Massage?
There are different views on whether a sports massage is a good idea before a marathon. Personally, I would avoid a massage any closer than a week in advance, unless I was being treated for a particular injury, because the massage itself can inflict damage on the muscle tissue. If in doubt, ask your physio.

Eating and drinking
There’s a wealth of different advice about nutrition and hydration, including a range of views about whether carbohydrate-loading works. But it’s important to learn what works for you. Last minute changes to your diet are probably not a great idea – stick with what you know and what you’re used to.

Expert opinion is that there’s no particular need to eat a lot more or a lot less during the taper period.

It’s advisable to stay well hydrated over the three week period, and to avoid alcohol. (But be aware of the implications of drinking too much water right before the start of the race, which can lead to hyponatremia and can be very dangerous).

Avoiding germs
Depending on your job, commute or family situation, avoiding germs can be a real trial! But if you know you’ve been in contact with germs, take precautions and wash your hands more regularly.

Using the time for mental preparation
You will probably have gained a few extra hours during the taper period because you’re doing less running. This time can be put to great use for mental preparation. For example:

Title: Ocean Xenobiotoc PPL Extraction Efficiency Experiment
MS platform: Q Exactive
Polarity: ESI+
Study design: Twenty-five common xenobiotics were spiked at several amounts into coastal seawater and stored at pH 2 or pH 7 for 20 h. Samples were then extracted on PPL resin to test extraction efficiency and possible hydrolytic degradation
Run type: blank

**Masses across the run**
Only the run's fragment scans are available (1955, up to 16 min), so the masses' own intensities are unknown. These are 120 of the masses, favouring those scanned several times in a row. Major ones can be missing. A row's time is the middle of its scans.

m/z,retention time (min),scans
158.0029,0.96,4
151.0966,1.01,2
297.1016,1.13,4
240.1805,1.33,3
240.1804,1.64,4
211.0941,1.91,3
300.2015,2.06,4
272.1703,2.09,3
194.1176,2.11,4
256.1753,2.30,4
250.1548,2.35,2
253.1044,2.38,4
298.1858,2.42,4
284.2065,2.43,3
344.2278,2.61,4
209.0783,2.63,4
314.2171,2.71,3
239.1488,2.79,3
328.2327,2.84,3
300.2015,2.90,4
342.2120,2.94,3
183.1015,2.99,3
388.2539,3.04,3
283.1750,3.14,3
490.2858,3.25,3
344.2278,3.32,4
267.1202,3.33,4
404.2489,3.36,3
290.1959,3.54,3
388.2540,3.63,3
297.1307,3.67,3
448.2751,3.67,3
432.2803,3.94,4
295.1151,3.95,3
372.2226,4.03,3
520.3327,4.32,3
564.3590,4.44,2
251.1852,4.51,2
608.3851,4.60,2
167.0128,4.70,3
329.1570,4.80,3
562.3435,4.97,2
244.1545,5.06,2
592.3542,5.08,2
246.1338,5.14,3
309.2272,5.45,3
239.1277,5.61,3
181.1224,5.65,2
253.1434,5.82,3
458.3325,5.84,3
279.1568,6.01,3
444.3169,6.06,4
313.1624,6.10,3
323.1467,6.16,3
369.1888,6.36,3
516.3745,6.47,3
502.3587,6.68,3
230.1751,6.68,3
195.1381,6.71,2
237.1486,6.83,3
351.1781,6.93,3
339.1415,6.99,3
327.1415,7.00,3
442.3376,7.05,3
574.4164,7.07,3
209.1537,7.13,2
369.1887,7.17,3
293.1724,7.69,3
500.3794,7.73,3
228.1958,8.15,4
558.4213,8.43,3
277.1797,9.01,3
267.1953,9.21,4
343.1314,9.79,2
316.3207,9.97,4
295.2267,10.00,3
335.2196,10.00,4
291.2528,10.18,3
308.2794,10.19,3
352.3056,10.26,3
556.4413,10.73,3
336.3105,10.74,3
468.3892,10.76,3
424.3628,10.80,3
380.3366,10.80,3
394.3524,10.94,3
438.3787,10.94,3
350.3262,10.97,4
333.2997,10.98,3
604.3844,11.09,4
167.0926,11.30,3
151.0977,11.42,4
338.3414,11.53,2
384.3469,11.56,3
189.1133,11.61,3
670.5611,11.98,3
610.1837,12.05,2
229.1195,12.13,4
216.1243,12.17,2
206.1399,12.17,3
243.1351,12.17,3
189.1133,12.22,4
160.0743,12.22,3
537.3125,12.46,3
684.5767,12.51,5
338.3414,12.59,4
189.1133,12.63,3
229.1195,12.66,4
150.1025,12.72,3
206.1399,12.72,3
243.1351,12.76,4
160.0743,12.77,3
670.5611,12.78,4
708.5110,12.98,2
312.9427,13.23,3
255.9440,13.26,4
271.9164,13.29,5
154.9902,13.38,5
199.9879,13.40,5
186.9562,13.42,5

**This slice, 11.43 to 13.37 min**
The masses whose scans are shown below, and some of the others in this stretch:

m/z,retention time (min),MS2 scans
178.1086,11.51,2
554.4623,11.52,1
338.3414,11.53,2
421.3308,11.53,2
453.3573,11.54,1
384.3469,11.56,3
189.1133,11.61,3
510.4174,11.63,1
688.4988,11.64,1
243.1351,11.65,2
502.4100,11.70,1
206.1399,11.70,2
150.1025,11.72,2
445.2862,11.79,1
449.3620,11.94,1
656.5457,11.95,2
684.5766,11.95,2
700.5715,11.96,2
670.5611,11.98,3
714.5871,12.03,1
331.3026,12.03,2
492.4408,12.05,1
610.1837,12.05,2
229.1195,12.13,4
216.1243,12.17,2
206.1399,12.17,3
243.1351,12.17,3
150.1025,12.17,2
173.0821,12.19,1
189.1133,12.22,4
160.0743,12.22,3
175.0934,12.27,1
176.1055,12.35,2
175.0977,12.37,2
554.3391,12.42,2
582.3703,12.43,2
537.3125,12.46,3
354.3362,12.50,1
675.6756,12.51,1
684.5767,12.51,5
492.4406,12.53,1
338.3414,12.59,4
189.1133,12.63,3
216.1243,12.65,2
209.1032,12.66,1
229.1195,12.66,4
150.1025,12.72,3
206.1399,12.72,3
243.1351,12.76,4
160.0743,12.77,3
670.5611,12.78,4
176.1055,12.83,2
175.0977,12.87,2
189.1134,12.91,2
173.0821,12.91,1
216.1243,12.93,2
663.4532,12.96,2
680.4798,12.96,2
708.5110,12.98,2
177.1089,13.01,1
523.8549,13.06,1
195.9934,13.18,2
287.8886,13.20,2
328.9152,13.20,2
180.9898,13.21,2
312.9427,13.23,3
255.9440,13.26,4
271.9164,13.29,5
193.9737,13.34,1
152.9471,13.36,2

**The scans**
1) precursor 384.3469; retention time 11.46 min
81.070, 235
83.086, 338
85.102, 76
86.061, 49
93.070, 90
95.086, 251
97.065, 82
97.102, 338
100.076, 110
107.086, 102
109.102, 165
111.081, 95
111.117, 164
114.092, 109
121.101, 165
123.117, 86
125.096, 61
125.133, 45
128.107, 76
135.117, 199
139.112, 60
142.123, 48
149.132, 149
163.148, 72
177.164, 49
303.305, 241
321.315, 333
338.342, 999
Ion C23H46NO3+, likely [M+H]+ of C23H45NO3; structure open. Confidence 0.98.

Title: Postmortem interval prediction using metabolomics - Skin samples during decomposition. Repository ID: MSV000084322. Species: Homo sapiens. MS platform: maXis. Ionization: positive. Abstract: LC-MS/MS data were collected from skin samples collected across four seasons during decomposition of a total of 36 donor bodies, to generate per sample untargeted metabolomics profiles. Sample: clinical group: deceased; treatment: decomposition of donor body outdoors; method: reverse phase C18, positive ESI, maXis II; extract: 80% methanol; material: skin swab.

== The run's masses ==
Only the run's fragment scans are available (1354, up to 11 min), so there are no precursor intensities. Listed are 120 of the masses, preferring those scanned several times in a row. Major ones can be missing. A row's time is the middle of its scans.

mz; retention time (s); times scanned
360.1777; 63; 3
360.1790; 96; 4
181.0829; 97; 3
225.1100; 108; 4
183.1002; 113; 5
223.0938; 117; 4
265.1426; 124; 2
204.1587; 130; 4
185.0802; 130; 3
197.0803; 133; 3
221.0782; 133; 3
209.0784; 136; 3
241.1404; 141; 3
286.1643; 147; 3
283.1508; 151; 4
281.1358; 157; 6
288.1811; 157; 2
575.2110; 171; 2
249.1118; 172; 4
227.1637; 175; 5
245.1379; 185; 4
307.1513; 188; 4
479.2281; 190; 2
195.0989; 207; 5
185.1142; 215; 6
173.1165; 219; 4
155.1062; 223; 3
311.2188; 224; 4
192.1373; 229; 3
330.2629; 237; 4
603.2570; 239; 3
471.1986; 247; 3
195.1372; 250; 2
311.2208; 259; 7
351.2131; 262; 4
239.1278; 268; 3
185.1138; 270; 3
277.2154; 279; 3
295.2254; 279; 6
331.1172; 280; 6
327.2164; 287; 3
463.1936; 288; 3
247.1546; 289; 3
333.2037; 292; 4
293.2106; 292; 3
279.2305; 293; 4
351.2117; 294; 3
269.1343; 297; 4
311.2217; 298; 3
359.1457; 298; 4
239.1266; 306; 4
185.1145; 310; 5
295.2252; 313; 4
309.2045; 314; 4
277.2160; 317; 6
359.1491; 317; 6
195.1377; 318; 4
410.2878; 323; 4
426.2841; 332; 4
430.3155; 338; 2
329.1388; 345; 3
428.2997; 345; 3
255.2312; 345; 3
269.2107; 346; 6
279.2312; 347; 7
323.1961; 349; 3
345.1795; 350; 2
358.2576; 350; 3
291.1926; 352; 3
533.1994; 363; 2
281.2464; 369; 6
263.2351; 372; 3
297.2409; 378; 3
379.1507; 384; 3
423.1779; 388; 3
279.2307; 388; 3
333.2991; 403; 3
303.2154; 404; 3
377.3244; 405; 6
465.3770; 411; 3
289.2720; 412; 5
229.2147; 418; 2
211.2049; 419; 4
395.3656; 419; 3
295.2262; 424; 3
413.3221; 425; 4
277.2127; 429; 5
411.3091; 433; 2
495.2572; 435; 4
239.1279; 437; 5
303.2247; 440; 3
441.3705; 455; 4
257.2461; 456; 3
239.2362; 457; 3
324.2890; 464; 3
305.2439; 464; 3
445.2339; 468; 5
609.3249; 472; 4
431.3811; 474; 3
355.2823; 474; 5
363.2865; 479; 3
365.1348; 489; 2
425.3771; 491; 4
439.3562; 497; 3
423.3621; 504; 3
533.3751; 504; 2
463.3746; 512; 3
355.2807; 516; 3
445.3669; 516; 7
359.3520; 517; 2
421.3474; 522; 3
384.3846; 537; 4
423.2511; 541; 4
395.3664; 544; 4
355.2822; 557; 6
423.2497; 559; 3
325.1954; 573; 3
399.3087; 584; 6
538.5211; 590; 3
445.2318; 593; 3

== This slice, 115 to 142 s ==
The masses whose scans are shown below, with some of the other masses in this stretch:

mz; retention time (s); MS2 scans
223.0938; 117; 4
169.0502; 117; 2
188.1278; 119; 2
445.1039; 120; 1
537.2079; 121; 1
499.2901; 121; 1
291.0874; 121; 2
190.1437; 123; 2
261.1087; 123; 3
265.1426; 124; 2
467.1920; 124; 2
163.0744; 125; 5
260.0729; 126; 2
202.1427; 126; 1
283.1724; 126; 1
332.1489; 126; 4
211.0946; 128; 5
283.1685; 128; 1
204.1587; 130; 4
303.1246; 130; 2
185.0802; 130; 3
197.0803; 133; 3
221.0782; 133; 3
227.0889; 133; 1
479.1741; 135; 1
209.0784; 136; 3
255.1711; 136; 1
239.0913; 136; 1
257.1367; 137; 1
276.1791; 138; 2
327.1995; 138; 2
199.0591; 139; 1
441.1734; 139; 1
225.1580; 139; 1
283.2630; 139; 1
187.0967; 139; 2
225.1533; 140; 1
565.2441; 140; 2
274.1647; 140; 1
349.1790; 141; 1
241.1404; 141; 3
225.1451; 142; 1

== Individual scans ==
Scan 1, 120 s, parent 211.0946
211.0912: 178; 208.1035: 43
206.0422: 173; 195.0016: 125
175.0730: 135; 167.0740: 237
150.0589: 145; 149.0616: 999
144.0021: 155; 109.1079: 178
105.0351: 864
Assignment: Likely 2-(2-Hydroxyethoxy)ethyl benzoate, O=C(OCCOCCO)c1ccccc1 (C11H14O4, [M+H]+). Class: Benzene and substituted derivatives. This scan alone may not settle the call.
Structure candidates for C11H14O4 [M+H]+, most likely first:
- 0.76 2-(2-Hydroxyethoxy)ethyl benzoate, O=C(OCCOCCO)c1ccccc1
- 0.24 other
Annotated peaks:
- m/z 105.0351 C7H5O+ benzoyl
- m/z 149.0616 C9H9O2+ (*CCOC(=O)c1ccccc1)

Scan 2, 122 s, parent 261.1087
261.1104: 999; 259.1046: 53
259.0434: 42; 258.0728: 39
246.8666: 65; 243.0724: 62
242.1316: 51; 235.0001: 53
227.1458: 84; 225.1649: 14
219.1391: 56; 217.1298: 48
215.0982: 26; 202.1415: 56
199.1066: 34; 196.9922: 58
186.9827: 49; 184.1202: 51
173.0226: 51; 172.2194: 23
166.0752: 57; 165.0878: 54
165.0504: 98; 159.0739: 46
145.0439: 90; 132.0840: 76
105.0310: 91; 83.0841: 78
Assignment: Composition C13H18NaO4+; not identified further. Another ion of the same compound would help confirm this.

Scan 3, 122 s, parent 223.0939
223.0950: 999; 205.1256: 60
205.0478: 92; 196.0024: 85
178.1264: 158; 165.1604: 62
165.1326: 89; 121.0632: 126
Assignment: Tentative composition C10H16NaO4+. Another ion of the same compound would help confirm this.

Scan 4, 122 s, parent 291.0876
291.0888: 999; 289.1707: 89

• Learn the route you will be running. Pick out key points and markers. Sometimes landmarks are obvious (e.g. in London you focus on Tower Bridge for half way, and then Canary Wharf), but for other events much less so. Recently I ran a marathon in an area I was not at all familiar with, and I used Google Streetmaps to go through the whole route at eye-level view. I did this several times, until I felt familiar with different streets. This helped enormously when I got to a point of real fatigue – I knew where I was and could visualise where I was heading next.
  • Devise mantras and strategies. What will you do early on to avoid going too fast, or later when you start to become exhausted? Practise your mantras and strategies in advance so that they feel natural when you use them in the race.

References
1. Radcliffe, P., How to Run (Simon & Schuster, London: 2011), p. 107
2. Pfitzinger, P., Douglas, S., Advanced Marathoning, 2nd Edition (Human Kinetics, Champaign: 2009) pp.116-117